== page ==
June 20, 2003

Razzle by Ellen Wittlinger

Ken unwillingly moves to Cape Cod with his retired parents who are renovating a seaside motel that they recently purchased. He meets Razzle, an independent, creative, free spirit. The story that unfolds for both of them is one of discovery, learning about ones own talents, love, hurt, and personal history.
Reed Reads Score: 4.5

June 18, 2003

Milkweed by Jerry Spinelli

"I thought she would sail forever like a milkweed puff on an endless breeze, and I was running and wishing I could fly with her, and then she was gone..." These are the words of an orphaned boy whose innocence and kind heart bring the reader a fresh view of the occupation of Poland by the Nazis and the Warsaw ghetto created by them. The story starts with the boy not knowing who he is or where he is from. He simply knows himself as Stoptheif, Filthy Jew, or Gypsy. His only connection to his past is a necklace he wears. He is taken in by Uri, and a group of orphans who do whatever they can to survive the nightmare. Uri gives him the name of Misha and creates a history of his Gypsy background, so as not to be mistaken as a Jew. Misha is fascinated with the Navis and naievely envies their parades and uniforms. He steals food for himself, but also for an orphanage and a Jewish family where he has befriended Janine. It is the fascination and innocence with which Misha views his world and the slowly woven awakening to the reality of the horrors and cruelty of this world that makes this an amazing read.
Reed Reads Score: 4

Hoot by Carl Hiassen

Roy is not happy about his move from Montana to Florida. He is tired of dealing with bullies. His new nemisis, Dana, is smashing his face against the bus window. While enduring the torture, he sees a young man running shoeless. His curiosity as to why this boy is running, what he is running from, and why is he shoeless, draws him into a cause that will involve the whole community. An enjoyable read, but not tops on my list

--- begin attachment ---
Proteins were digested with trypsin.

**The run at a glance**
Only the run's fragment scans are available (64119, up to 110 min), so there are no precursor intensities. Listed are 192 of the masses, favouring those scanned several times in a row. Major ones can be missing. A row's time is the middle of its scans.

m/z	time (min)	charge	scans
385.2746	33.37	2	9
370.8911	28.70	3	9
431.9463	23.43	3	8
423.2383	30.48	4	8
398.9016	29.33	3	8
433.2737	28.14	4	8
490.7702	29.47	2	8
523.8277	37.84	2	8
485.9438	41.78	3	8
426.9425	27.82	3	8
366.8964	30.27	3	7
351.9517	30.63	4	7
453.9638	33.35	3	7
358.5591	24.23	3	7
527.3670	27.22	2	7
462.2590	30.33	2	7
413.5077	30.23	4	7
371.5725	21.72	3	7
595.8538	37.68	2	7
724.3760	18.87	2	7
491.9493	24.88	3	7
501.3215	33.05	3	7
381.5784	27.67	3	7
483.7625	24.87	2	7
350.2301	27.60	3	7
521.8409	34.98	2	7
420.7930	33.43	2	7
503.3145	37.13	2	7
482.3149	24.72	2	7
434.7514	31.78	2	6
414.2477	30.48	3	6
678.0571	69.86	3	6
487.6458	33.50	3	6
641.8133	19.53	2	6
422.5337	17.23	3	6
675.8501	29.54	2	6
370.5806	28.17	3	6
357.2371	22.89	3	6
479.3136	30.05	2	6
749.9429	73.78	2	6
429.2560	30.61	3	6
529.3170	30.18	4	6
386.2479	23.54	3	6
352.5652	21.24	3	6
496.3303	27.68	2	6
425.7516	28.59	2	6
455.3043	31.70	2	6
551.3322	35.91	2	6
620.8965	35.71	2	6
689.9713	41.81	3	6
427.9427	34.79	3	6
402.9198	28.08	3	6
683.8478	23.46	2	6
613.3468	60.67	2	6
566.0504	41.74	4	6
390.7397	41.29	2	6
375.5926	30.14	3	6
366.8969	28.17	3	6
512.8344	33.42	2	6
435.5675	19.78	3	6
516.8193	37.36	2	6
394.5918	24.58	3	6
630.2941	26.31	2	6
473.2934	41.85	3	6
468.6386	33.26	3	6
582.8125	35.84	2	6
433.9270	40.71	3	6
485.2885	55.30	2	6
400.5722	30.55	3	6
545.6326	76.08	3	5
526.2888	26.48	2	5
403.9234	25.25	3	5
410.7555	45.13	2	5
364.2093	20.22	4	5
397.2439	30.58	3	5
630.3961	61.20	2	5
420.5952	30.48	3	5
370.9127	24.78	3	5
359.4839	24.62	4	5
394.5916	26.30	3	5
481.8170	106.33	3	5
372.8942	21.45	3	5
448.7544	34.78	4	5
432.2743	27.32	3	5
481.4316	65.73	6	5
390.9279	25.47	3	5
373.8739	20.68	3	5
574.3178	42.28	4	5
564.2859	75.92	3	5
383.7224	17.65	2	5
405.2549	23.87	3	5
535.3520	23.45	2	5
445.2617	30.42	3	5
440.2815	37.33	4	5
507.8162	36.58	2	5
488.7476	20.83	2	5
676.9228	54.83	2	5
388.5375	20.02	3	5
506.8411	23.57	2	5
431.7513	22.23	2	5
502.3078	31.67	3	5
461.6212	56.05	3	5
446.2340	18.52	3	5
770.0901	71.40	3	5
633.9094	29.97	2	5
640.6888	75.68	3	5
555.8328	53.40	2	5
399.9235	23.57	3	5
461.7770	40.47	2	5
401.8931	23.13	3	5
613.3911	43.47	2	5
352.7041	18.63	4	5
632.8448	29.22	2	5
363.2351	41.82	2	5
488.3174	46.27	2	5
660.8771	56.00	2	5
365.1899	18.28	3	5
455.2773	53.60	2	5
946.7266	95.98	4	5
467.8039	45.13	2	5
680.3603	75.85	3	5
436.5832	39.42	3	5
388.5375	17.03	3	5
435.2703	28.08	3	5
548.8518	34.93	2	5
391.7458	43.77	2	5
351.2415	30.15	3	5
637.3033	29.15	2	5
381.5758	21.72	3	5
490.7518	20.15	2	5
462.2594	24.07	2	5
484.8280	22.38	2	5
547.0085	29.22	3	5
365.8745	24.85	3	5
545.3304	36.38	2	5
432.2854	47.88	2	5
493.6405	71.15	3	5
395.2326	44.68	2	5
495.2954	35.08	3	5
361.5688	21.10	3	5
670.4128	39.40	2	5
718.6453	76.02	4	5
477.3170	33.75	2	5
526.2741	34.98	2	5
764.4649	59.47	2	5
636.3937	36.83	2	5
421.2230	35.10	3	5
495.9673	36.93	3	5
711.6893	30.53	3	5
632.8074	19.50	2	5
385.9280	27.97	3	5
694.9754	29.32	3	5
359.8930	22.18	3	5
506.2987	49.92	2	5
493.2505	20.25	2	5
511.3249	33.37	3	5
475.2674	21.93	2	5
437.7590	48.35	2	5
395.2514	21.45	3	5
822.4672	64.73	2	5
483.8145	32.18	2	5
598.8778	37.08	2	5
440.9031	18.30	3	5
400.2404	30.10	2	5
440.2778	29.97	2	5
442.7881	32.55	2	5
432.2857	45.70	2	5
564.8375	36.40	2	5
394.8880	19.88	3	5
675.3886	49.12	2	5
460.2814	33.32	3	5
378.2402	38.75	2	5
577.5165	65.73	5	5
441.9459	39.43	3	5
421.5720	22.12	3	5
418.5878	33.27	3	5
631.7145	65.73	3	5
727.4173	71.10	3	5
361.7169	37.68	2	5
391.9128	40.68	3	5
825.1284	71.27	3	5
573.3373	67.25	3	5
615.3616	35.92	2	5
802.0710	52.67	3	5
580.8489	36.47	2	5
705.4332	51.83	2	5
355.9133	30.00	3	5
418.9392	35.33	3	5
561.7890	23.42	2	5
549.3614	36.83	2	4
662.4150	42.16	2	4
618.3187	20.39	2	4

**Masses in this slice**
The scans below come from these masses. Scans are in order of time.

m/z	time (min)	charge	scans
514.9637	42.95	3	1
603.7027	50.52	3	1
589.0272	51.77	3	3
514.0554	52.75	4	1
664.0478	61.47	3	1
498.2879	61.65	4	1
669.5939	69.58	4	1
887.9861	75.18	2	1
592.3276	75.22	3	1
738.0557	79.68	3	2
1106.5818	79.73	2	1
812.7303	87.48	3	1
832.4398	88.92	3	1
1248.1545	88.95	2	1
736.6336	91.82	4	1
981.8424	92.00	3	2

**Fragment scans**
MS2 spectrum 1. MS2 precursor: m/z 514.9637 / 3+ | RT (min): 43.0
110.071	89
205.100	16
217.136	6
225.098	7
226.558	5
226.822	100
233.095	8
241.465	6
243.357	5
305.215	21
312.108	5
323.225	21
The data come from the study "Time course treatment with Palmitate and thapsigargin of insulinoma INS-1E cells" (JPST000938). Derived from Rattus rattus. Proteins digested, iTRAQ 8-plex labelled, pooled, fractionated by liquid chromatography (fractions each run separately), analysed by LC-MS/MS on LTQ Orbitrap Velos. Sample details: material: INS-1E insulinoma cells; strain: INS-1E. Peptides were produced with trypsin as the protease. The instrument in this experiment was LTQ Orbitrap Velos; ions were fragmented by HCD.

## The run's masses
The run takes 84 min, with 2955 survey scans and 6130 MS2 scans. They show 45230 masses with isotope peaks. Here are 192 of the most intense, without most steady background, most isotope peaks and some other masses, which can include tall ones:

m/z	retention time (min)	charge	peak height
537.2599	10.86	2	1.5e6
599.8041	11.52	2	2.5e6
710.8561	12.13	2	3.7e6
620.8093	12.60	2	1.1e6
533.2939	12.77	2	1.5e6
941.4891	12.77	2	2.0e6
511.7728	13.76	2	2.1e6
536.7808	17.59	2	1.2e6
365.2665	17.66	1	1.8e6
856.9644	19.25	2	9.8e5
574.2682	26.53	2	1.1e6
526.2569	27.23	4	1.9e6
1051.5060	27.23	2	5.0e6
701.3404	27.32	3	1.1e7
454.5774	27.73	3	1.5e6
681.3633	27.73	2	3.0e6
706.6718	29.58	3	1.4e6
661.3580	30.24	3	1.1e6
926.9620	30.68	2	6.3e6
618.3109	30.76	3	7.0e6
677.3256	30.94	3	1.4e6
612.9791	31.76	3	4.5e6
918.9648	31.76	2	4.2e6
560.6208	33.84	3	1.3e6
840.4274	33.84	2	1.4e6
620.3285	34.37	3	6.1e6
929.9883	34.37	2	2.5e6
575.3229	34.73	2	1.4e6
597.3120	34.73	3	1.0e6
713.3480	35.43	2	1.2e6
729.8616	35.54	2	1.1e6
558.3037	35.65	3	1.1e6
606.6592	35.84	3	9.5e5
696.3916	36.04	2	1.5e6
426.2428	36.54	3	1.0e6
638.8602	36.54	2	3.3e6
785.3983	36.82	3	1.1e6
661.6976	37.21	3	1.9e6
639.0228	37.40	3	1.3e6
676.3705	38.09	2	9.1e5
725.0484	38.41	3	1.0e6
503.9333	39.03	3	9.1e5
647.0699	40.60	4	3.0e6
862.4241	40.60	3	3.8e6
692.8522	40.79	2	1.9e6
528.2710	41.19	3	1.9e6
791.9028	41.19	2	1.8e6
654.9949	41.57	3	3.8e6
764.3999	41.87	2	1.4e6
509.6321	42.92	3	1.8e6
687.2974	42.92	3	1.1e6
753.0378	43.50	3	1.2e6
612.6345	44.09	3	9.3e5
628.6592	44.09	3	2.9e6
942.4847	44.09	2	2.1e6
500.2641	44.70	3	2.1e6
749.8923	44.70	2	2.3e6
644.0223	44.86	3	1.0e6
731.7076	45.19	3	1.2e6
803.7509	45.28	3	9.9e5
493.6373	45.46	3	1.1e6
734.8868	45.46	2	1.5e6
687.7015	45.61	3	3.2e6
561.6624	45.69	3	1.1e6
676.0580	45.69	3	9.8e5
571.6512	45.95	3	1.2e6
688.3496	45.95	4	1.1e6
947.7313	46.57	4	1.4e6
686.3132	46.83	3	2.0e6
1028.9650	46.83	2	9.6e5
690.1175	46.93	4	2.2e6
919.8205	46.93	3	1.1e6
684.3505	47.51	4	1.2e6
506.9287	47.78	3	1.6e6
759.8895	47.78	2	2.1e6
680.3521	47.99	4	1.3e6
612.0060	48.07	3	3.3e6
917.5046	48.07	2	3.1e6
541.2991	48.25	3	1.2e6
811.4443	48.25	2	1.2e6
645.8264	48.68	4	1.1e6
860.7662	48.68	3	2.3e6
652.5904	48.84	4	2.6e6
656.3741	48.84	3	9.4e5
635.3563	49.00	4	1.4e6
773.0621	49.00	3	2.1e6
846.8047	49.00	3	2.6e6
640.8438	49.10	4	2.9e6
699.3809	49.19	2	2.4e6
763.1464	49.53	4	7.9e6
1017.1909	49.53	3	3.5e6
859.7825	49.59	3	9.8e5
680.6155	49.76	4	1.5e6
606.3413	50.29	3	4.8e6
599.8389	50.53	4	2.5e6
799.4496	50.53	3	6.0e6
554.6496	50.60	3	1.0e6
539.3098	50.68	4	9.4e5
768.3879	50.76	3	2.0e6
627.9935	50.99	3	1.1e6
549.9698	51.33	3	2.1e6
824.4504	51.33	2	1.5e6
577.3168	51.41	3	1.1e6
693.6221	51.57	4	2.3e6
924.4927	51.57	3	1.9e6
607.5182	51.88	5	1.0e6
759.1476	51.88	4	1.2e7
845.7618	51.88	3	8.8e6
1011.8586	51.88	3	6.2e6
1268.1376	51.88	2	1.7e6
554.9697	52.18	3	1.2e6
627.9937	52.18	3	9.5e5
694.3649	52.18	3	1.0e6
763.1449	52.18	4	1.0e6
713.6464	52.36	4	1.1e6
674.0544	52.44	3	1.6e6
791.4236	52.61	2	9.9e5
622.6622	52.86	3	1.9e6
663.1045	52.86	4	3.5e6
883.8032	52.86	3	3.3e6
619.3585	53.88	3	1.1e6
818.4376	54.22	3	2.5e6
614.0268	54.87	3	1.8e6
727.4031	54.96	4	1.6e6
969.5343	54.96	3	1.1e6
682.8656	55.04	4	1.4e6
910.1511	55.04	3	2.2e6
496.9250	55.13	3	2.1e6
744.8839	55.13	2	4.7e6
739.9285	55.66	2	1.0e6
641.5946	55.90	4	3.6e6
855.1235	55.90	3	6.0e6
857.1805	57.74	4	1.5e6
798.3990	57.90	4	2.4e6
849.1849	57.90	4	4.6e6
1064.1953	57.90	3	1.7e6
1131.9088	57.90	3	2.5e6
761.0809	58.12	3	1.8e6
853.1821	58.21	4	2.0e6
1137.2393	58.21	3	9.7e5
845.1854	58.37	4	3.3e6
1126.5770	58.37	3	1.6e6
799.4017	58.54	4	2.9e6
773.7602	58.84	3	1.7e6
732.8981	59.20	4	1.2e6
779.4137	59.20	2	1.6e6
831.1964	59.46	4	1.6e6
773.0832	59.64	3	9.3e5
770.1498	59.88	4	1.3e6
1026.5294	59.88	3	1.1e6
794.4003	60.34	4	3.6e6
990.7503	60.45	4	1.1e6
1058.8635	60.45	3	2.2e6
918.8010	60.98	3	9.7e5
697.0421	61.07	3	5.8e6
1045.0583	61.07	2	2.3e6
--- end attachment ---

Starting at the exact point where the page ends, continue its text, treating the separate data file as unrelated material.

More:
Reed Reads Score: 3.5

The House of the Scorpion by Nancy Farmer

I just finished this book and I'm at a loss for words. This dark look at what our future might be will make you ponder the ethics and morality of the path our society has taken. A new country exists between the U.S. and Azatlan (formerly Mexico) called Opium. A thin strip given over to drug lords to keep immigrants in their respective countries. Those caught are turned into eejits, people controlled by computer chips implanted in their brains. The drug lords controlling Opium are all powerful. Clones are created to provide body parts to the drug lords. El Patron has several clones, but one is treated differently. Matteo is bright, well educated and talented. He eventually learns what his real purpose is. How can he avoid his ultimate fate? What lies beyond the borders of Opium? How does society deal with the ethics of cloning? How does society deal with its members that are considered undesirable? This is a powerful book that will leave you with more questions than it answers.
Reed Reads Score: 5